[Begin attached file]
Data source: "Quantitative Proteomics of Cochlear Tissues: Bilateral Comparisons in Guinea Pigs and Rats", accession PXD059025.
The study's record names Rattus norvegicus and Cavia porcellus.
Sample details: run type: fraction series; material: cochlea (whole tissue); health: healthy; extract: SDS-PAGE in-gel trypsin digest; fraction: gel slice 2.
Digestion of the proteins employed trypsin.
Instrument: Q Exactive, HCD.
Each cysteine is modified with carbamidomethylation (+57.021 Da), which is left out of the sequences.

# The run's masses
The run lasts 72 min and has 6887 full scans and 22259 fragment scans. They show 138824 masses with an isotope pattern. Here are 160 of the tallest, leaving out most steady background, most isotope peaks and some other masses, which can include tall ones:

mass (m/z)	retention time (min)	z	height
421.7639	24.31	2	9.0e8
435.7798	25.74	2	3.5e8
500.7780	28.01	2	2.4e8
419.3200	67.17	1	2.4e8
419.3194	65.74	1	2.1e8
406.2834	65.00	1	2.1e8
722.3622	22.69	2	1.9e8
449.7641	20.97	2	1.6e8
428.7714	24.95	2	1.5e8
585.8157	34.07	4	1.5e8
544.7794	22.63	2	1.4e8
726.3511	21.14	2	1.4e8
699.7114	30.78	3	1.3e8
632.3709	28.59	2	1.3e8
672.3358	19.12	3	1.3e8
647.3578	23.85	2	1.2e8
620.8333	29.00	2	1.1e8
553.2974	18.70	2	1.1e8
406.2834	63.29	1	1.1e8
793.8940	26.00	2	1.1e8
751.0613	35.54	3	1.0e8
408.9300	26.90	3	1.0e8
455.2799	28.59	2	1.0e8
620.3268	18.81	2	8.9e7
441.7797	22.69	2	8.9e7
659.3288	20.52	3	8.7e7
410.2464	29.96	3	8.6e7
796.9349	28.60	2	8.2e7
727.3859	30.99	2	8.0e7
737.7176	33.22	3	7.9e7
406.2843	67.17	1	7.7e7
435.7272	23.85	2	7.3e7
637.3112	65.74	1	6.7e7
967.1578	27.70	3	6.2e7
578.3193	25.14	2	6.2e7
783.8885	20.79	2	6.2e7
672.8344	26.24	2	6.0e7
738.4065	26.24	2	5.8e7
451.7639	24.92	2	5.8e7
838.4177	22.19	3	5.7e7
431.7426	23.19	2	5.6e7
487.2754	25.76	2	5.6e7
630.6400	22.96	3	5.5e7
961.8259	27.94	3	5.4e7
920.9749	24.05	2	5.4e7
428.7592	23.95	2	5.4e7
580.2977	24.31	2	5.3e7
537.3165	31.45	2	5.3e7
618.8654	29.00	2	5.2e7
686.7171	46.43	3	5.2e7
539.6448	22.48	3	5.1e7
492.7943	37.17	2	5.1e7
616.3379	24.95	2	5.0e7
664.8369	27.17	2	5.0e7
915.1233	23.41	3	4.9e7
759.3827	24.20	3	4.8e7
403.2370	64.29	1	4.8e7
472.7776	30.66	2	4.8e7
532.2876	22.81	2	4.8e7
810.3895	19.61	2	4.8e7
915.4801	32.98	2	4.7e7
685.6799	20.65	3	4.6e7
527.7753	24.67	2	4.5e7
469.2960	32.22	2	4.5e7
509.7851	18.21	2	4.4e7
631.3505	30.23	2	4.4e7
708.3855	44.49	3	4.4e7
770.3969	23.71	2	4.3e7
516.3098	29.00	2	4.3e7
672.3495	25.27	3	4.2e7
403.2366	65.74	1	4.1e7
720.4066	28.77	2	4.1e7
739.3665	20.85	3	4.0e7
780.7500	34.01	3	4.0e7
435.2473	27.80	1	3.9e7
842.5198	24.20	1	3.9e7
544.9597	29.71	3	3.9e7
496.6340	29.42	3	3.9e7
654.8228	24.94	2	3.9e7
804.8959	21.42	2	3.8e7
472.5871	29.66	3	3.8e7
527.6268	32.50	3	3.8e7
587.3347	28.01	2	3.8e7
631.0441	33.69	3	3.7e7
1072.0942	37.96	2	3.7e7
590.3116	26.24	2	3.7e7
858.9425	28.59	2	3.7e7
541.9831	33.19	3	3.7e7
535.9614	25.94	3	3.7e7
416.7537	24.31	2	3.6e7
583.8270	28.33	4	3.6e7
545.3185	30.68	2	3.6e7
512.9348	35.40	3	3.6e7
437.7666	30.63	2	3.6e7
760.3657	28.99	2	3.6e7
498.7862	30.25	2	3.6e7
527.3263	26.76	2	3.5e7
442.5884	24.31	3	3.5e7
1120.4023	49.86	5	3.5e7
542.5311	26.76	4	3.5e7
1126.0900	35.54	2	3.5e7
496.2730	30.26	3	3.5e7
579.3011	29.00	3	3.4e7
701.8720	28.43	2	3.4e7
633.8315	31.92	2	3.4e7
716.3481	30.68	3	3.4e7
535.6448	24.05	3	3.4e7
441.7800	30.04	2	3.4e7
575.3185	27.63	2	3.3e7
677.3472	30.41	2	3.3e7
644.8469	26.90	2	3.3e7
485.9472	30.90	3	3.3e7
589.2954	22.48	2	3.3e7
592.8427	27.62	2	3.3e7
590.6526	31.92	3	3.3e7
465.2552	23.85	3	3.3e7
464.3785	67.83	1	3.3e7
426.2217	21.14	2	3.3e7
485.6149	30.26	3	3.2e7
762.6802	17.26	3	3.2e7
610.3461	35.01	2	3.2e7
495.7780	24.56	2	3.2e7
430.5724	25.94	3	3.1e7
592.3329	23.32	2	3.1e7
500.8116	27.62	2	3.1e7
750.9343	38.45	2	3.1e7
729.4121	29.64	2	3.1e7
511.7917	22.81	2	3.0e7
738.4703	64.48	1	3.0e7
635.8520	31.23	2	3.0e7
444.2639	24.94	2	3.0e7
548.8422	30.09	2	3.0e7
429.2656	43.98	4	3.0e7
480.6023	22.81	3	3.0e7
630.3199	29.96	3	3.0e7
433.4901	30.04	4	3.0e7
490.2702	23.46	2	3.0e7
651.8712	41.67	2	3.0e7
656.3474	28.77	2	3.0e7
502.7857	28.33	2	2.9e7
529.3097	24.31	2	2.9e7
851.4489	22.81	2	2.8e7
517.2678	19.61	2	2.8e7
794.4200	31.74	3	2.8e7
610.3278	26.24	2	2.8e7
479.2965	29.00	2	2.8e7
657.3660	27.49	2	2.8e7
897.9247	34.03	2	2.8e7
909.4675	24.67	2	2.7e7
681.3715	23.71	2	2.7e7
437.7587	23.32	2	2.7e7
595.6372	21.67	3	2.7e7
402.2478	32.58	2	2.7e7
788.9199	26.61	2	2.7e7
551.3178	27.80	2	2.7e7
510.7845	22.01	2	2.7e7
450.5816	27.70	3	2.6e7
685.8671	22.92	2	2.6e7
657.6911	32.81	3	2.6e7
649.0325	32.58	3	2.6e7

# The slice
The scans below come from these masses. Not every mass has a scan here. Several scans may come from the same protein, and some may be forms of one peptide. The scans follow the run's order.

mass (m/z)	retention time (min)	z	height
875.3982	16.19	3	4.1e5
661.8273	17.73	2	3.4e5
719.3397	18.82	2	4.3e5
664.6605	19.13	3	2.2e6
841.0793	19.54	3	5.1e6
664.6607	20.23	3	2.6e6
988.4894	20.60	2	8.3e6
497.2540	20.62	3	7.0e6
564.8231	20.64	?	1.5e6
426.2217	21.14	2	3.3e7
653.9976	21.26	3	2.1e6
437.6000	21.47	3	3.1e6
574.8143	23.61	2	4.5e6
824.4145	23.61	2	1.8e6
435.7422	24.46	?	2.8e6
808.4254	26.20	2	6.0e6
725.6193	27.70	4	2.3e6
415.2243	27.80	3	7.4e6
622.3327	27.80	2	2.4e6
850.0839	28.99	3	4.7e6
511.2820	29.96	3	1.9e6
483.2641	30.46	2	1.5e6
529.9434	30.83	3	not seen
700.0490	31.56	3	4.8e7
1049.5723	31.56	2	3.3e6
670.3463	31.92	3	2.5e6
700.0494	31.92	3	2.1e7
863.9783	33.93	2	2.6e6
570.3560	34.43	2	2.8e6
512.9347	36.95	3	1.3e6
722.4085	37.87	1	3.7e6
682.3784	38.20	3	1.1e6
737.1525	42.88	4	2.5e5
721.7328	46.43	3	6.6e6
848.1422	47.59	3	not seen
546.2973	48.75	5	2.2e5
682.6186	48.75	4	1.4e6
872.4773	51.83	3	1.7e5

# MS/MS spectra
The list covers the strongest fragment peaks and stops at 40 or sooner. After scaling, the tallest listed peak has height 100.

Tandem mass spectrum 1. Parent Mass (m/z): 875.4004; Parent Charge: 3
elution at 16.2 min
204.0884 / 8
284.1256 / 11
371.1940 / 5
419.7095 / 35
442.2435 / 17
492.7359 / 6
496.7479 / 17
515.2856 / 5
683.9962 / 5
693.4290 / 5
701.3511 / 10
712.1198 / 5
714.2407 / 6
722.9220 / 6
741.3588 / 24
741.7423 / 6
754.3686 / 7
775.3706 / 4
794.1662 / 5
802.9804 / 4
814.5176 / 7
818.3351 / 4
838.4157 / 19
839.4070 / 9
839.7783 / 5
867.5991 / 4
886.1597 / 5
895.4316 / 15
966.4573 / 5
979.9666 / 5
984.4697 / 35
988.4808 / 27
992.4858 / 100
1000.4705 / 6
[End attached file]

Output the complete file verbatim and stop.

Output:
Data source: "Quantitative Proteomics of Cochlear Tissues: Bilateral Comparisons in Guinea Pigs and Rats", accession PXD059025.
The study's record names Rattus norvegicus and Cavia porcellus.
Sample details: run type: fraction series; material: cochlea (whole tissue); health: healthy; extract: SDS-PAGE in-gel trypsin digest; fraction: gel slice 2.
Digestion of the proteins employed trypsin.
Instrument: Q Exactive, HCD.
Each cysteine is modified with carbamidomethylation (+57.021 Da), which is left out of the sequences.

# The run's masses
The run lasts 72 min and has 6887 full scans and 22259 fragment scans. They show 138824 masses with an isotope pattern. Here are 160 of the tallest, leaving out most steady background, most isotope peaks and some other masses, which can include tall ones:

mass (m/z)	retention time (min)	z	height
421.7639	24.31	2	9.0e8
435.7798	25.74	2	3.5e8
500.7780	28.01	2	2.4e8
419.3200	67.17	1	2.4e8
419.3194	65.74	1	2.1e8
406.2834	65.00	1	2.1e8
722.3622	22.69	2	1.9e8
449.7641	20.97	2	1.6e8
428.7714	24.95	2	1.5e8
585.8157	34.07	4	1.5e8
544.7794	22.63	2	1.4e8
726.3511	21.14	2	1.4e8
699.7114	30.78	3	1.3e8
632.3709	28.59	2	1.3e8
672.3358	19.12	3	1.3e8
647.3578	23.85	2	1.2e8
620.8333	29.00	2	1.1e8
553.2974	18.70	2	1.1e8
406.2834	63.29	1	1.1e8
793.8940	26.00	2	1.1e8
751.0613	35.54	3	1.0e8
408.9300	26.90	3	1.0e8
455.2799	28.59	2	1.0e8
620.3268	18.81	2	8.9e7
441.7797	22.69	2	8.9e7
659.3288	20.52	3	8.7e7
410.2464	29.96	3	8.6e7
796.9349	28.60	2	8.2e7
727.3859	30.99	2	8.0e7
737.7176	33.22	3	7.9e7
406.2843	67.17	1	7.7e7
435.7272	23.85	2	7.3e7
637.3112	65.74	1	6.7e7
967.1578	27.70	3	6.2e7
578.3193	25.14	2	6.2e7
783.8885	20.79	2	6.2e7
672.8344	26.24	2	6.0e7
738.4065	26.24	2	5.8e7
451.7639	24.92	2	5.8e7
838.4177	22.19	3	5.7e7
431.7426	23.19	2	5.6e7
487.2754	25.76	2	5.6e7
630.6400	22.96	3	5.5e7
961.8259	27.94	3	5.4e7
920.9749	24.05	2	5.4e7
428.7592	23.95	2	5.4e7
580.2977	24.31	2	5.3e7
537.3165	31.45	2	5.3e7
618.8654	29.00	2	5.2e7
686.7171	46.43	3	5.2e7
539.6448	22.48	3	5.1e7
492.7943	37.17	2	5.1e7
616.3379	24.95	2	5.0e7
664.8369	27.17	2	5.0e7
915.1233	23.41	3	4.9e7
759.3827	24.20	3	4.8e7
403.2370	64.29	1	4.8e7
472.7776	30.66	2	4.8e7
532.2876	22.81	2	4.8e7
810.3895	19.61	2	4.8e7
915.4801	32.98	2	4.7e7
685.6799	20.65	3	4.6e7
527.7753	24.67	2	4.5e7
469.2960	32.22	2	4.5e7
509.7851	18.21	2	4.4e7
631.3505	30.23	2	4.4e7
708.3855	44.49	3	4.4e7
770.3969	23.71	2	4.3e7
516.3098	29.00	2	4.3e7
672.3495	25.27	3	4.2e7
403.2366	65.74	1	4.1e7
720.4066	28.77	2	4.1e7
739.3665	20.85	3	4.0e7
780.7500	34.01	3	4.0e7
435.2473	27.80	1	3.9e7
842.5198	24.20	1	3.9e7
544.9597	29.71	3	3.9e7
496.6340	29.42	3	3.9e7
654.8228	24.94	2	3.9e7
804.8959	21.42	2	3.8e7
472.5871	29.66	3	3.8e7
527.6268	32.50	3	3.8e7
587.3347	28.01	2	3.8e7
631.0441	33.69	3	3.7e7
1072.0942	37.96	2	3.7e7
590.3116	26.24	2	3.7e7
858.9425	28.59	2	3.7e7
541.9831	33.19	3	3.7e7
535.9614	25.94	3	3.7e7
416.7537	24.31	2	3.6e7
583.8270	28.33	4	3.6e7
545.3185	30.68	2	3.6e7
512.9348	35.40	3	3.6e7
437.7666	30.63	2	3.6e7
760.3657	28.99	2	3.6e7
498.7862	30.25	2	3.6e7
527.3263	26.76	2	3.5e7
442.5884	24.31	3	3.5e7
1120.4023	49.86	5	3.5e7
542.5311	26.76	4	3.5e7
1126.0900	35.54	2	3.5e7
496.2730	30.26	3	3.5e7
579.3011	29.00	3	3.4e7
701.8720	28.43	2	3.4e7
633.8315	31.92	2	3.4e7
716.3481	30.68	3	3.4e7
535.6448	24.05	3	3.4e7
441.7800	30.04	2	3.4e7
575.3185	27.63	2	3.3e7
677.3472	30.41	2	3.3e7
644.8469	26.90	2	3.3e7
485.9472	30.90	3	3.3e7
589.2954	22.48	2	3.3e7
592.8427	27.62	2	3.3e7
590.6526	31.92	3	3.3e7
465.2552	23.85	3	3.3e7
464.3785	67.83	1	3.3e7
426.2217	21.14	2	3.3e7
485.6149	30.26	3	3.2e7
762.6802	17.26	3	3.2e7
610.3461	35.01	2	3.2e7
495.7780	24.56	2	3.2e7
430.5724	25.94	3	3.1e7
592.3329	23.32	2	3.1e7
500.8116	27.62	2	3.1e7
750.9343	38.45	2	3.1e7
729.4121	29.64	2	3.1e7
511.7917	22.81	2	3.0e7
738.4703	64.48	1	3.0e7
635.8520	31.23	2	3.0e7
444.2639	24.94	2	3.0e7
548.8422	30.09	2	3.0e7
429.2656	43.98	4	3.0e7
480.6023	22.81	3	3.0e7
630.3199	29.96	3	3.0e7
433.4901	30.04	4	3.0e7
490.2702	23.46	2	3.0e7
651.8712	41.67	2	3.0e7
656.3474	28.77	2	3.0e7
502.7857	28.33	2	2.9e7
529.3097	24.31	2	2.9e7
851.4489	22.81	2	2.8e7
517.2678	19.61	2	2.8e7
794.4200	31.74	3	2.8e7
610.3278	26.24	2	2.8e7
479.2965	29.00	2	2.8e7
657.3660	27.49	2	2.8e7
897.9247	34.03	2	2.8e7
909.4675	24.67	2	2.7e7
681.3715	23.71	2	2.7e7
437.7587	23.32	2	2.7e7
595.6372	21.67	3	2.7e7
402.2478	32.58	2	2.7e7
788.9199	26.61	2	2.7e7
551.3178	27.80	2	2.7e7
510.7845	22.01	2	2.7e7
450.5816	27.70	3	2.6e7
685.8671	22.92	2	2.6e7
657.6911	32.81	3	2.6e7
649.0325	32.58	3	2.6e7

# The slice
The scans below come from these masses. Not every mass has a scan here. Several scans may come from the same protein, and some may be forms of one peptide. The scans follow the run's order.

mass (m/z)	retention time (min)	z	height
875.3982	16.19	3	4.1e5
661.8273	17.73	2	3.4e5
719.3397	18.82	2	4.3e5
664.6605	19.13	3	2.2e6
841.0793	19.54	3	5.1e6
664.6607	20.23	3	2.6e6
988.4894	20.60	2	8.3e6
497.2540	20.62	3	7.0e6
564.8231	20.64	?	1.5e6
426.2217	21.14	2	3.3e7
653.9976	21.26	3	2.1e6
437.6000	21.47	3	3.1e6
574.8143	23.61	2	4.5e6
824.4145	23.61	2	1.8e6
435.7422	24.46	?	2.8e6
808.4254	26.20	2	6.0e6
725.6193	27.70	4	2.3e6
415.2243	27.80	3	7.4e6
622.3327	27.80	2	2.4e6
850.0839	28.99	3	4.7e6
511.2820	29.96	3	1.9e6
483.2641	30.46	2	1.5e6
529.9434	30.83	3	not seen
700.0490	31.56	3	4.8e7
1049.5723	31.56	2	3.3e6
670.3463	31.92	3	2.5e6
700.0494	31.92	3	2.1e7
863.9783	33.93	2	2.6e6
570.3560	34.43	2	2.8e6
512.9347	36.95	3	1.3e6
722.4085	37.87	1	3.7e6
682.3784	38.20	3	1.1e6
737.1525	42.88	4	2.5e5
721.7328	46.43	3	6.6e6
848.1422	47.59	3	not seen
546.2973	48.75	5	2.2e5
682.6186	48.75	4	1.4e6
872.4773	51.83	3	1.7e5

# MS/MS spectra
The list covers the strongest fragment peaks and stops at 40 or sooner. After scaling, the tallest listed peak has height 100.

Tandem mass spectrum 1. Parent Mass (m/z): 875.4004; Parent Charge: 3
elution at 16.2 min
204.0884 / 8
284.1256 / 11
371.1940 / 5
419.7095 / 35
442.2435 / 17
492.7359 / 6
496.7479 / 17
515.2856 / 5
683.9962 / 5
693.4290 / 5
701.3511 / 10
712.1198 / 5
714.2407 / 6
722.9220 / 6
741.3588 / 24
741.7423 / 6
754.3686 / 7
775.3706 / 4
794.1662 / 5
802.9804 / 4
814.5176 / 7
818.3351 / 4
838.4157 / 19
839.4070 / 9
839.7783 / 5
867.5991 / 4
886.1597 / 5
895.4316 / 15
966.4573 / 5
979.9666 / 5
984.4697 / 35
988.4808 / 27
992.4858 / 100
1000.4705 / 6